A new study says heart attack victims are more obese and younger compared to patients who suffered heart attacks 20 years ago.
According to Tech Times, researchers also found that heart attack victims today also tend to smoke, have hypertension, diabetes, and chronic obstructive pulmonary disease (COPD).
Heart disease risk factors from about 4,000 patients who had ST-elevation heart attacks (STEMI), a very serious type of heart attack which can cause disability and even death, were researched for the study to determine how heart attack victims compare to those from 20 years ago. The study found that people are typically four years younger than the patients were 20 years ago when they have these types of attacks. Between 1995 and 2014, the average STEMI patient age was 60 instead of 64.
The obesity rate increased 9 percent, up to 40 percent overall, and those with diabetes totalled 31 percent instead of 24 percent. High blood pressure went from 55 to 77 percent, and COPD went from 5 to 12 percent.
The study will be presented at the American College of Cardiology in Chicago on April 4.
Although advances in heart health care have been astounding, much work needs to be done as far as prevention goes.
Samir Kapadia, a study researcher from the Cleveland Clinic, says, “The medical community has done an outstanding job of improving treatments for heart disease, but this study shows that we have to do better on the prevention side.”
Patients must be better informed about what they can do to lower their risks of having a severe heart attack, such as getting more exercise, eating healthier meals, losing weight, and quitting smoking.
Surprisingly, even though overall smoking rates have been declining in the past two decades, rates among those who are at risk of having a heart attack have actually increased. According to CBS News, smoking rates went from 28 to 46 percent in the last 20 years.
This is quite shocking to doctors who thought they were giving good advice to their patients to keep their hearts healthy, but patients actually have to take the advice seriously and make serious and permanent lifestyle changes for it to work. Apparently, many patients are ignoring their doctors’ advice on avoiding heart attacks and heart disease and throwing caution to the wind.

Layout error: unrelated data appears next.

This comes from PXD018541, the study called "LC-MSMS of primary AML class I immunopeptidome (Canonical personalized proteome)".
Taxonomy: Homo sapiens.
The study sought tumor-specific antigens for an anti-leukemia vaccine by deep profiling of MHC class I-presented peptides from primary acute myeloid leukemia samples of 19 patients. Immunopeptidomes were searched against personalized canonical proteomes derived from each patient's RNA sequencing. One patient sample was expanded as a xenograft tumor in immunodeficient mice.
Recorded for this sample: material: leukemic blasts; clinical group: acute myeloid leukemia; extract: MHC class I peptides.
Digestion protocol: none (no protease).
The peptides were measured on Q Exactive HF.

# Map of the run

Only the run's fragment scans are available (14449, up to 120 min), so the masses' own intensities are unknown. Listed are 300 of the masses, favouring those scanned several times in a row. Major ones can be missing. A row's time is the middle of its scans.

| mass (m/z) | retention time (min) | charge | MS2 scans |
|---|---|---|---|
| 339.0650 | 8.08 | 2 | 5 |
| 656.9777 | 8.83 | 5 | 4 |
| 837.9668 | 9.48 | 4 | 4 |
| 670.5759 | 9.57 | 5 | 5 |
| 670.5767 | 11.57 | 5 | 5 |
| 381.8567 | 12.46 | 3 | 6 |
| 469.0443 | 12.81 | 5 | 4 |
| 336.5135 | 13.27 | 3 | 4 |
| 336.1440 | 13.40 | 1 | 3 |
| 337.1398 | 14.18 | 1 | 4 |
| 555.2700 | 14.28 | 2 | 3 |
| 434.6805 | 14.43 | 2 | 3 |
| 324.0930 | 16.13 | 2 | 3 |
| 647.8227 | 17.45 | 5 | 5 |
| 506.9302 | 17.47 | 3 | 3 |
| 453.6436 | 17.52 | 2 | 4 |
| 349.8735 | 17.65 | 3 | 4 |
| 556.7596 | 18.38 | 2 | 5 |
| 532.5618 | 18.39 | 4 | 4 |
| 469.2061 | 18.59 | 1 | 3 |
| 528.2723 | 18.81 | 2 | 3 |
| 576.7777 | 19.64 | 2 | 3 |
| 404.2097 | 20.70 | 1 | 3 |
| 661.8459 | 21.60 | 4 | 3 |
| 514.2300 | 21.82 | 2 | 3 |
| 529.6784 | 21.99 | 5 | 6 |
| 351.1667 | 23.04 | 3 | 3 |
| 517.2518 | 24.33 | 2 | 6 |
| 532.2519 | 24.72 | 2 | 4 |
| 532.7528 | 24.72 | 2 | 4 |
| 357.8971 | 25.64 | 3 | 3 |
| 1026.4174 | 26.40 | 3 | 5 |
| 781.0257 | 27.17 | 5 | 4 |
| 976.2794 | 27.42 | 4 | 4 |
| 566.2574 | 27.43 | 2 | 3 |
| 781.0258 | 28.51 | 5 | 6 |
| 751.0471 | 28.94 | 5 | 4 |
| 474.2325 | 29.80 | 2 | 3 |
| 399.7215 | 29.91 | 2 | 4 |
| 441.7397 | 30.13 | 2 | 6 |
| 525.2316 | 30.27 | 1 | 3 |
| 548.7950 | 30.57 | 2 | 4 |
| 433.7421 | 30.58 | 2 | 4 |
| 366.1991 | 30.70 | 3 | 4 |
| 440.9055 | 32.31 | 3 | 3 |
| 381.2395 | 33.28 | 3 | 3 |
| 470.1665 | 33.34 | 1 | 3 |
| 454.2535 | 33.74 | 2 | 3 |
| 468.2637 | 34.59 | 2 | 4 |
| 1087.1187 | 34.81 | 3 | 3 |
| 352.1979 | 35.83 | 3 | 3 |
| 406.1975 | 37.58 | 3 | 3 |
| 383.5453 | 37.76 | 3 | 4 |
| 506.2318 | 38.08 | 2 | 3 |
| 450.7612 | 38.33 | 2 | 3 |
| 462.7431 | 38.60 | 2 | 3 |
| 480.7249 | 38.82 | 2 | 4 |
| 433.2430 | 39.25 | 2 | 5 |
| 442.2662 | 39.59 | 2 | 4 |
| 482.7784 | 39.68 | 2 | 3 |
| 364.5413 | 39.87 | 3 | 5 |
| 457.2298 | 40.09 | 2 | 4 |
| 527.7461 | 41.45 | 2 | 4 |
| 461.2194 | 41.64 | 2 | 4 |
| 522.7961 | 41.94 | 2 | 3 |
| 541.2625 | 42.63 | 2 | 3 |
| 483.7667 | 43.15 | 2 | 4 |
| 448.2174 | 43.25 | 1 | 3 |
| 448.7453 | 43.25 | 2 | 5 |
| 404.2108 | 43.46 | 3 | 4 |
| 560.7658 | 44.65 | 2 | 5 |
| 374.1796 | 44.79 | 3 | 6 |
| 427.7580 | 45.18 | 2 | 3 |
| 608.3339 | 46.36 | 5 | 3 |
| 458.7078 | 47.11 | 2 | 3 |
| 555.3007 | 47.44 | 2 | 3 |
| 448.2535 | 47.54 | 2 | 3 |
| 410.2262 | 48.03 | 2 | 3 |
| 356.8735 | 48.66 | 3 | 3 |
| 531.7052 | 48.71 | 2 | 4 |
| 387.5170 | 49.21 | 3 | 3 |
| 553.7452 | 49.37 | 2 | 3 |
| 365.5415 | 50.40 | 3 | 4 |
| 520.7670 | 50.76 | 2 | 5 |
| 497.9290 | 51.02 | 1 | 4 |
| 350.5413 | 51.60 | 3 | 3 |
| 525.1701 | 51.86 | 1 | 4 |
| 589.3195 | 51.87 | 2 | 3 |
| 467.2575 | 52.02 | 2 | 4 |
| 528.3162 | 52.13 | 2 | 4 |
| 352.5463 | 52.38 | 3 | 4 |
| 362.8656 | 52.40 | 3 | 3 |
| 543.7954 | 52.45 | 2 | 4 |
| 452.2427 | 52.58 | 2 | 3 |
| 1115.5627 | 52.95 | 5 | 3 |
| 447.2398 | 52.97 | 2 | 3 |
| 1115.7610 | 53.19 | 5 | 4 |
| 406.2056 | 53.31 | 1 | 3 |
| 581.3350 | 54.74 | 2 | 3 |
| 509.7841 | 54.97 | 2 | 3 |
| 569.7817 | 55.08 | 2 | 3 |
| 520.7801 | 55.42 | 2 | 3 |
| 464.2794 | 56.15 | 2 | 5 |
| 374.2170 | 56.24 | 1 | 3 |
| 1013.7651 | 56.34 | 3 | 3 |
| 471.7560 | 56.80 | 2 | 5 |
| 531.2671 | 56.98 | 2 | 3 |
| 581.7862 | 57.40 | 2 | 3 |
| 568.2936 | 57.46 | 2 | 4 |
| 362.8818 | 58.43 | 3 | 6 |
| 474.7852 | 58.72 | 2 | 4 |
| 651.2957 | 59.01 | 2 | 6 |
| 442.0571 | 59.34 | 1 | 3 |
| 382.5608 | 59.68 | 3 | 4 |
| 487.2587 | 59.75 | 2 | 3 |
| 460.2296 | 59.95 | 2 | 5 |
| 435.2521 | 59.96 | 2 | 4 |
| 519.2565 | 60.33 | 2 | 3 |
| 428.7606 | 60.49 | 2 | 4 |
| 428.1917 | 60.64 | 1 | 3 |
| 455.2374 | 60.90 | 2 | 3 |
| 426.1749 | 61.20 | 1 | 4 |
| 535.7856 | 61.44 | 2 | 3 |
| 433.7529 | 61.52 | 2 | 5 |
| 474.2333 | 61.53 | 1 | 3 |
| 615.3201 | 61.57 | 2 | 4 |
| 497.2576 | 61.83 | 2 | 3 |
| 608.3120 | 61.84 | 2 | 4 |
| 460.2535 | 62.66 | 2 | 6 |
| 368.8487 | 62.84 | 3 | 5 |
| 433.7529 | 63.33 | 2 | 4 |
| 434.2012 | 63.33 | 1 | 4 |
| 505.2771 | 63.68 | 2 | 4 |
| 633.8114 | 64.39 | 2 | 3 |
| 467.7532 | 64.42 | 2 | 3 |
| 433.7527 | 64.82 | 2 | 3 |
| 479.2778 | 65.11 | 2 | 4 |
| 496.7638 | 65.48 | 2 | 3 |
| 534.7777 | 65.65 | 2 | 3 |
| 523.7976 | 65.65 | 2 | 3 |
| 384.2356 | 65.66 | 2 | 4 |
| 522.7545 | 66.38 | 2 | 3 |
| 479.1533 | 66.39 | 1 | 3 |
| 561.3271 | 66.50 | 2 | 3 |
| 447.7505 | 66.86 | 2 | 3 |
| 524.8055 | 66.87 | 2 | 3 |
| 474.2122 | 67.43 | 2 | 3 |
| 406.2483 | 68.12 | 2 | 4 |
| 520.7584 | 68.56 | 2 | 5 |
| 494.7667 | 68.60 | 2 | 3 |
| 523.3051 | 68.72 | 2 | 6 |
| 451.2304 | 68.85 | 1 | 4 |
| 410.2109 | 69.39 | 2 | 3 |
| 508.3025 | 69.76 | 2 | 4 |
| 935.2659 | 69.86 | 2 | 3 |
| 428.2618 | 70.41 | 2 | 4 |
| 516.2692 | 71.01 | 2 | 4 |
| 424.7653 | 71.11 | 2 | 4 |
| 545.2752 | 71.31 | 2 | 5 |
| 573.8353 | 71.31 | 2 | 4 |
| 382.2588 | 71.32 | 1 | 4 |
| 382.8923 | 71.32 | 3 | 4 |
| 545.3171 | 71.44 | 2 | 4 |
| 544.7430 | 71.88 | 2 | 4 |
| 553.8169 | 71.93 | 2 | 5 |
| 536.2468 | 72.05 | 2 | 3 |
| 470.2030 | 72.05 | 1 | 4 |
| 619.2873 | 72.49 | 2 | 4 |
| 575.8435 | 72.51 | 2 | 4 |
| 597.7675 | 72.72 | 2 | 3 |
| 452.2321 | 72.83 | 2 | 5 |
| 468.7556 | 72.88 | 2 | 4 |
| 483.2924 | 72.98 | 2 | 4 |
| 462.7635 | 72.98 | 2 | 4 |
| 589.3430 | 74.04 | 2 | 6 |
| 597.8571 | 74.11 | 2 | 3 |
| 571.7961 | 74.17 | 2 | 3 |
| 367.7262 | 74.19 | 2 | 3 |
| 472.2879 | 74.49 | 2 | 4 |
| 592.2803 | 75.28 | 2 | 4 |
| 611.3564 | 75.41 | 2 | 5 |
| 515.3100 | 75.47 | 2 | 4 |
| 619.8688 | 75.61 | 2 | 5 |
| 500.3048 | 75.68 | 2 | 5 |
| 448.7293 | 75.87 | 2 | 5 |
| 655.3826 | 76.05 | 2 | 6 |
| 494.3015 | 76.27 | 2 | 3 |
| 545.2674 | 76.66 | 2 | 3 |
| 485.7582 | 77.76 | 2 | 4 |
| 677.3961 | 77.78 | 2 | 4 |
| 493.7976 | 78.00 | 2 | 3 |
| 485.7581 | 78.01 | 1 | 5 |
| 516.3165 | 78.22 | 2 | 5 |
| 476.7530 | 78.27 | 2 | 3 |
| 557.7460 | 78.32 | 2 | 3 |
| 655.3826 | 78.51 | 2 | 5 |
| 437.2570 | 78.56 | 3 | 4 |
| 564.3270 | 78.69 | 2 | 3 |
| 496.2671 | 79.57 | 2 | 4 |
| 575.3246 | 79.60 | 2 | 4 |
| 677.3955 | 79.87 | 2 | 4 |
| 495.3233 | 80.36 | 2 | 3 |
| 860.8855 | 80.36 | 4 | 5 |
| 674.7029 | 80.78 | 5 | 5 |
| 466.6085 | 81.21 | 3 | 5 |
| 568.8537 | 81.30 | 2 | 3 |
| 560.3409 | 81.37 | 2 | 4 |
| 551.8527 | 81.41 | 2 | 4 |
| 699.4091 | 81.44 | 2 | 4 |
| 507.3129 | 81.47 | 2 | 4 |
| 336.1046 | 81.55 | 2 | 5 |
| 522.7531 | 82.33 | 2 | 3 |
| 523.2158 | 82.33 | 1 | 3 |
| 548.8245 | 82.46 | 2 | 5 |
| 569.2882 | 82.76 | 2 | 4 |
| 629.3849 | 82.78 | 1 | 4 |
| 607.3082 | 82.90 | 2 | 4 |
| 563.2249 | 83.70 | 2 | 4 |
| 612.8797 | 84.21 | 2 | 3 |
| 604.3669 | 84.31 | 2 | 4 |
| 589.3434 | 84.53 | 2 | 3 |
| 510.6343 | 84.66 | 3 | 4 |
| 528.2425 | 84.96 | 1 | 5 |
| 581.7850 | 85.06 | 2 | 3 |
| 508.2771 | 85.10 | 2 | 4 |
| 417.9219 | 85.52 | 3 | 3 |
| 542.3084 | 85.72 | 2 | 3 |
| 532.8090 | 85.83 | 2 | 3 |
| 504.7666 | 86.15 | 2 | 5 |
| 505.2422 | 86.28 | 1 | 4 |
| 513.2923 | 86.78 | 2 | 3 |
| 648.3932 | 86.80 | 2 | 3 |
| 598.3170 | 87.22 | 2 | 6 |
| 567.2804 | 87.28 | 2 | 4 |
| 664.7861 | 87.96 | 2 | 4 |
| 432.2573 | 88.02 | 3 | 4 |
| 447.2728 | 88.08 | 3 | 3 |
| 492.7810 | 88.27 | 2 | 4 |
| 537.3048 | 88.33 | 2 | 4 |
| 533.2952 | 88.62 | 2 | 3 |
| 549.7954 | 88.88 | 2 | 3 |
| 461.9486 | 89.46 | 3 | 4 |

The heart attack study was done with patients at the Cleveland Clinic, so researchers warn that it may not be representative of the rest of the United States.
“Much larger studies, involving large population groups and many hospitals would be needed to determine if these finding hold true more broadly,” said Dr. Mary Norine Walsh, vice president of the American College of Cardiology.
Doctors warn that it is up to the patient to take the advice of physicians and make the lifestyle changes needed before a heart problem or heart attack occurs to reduce the risk of having a more serious heart attack, which could lead to serious problems or even death.
“Don’t wait until you have a diagnosed heart problem to start taking care of yourself and paying attention to your lifestyle and dietary choices,” Kapadia said. “You should be working hard to avoid developing heart disease in the first place.”
Losing weight, eating heart-healthy foods, and exercising regularly can have a big impact on the health of the heart. A person should always undergo these lifestyle changes under the direction of a physician, especially if they already have a heart problem.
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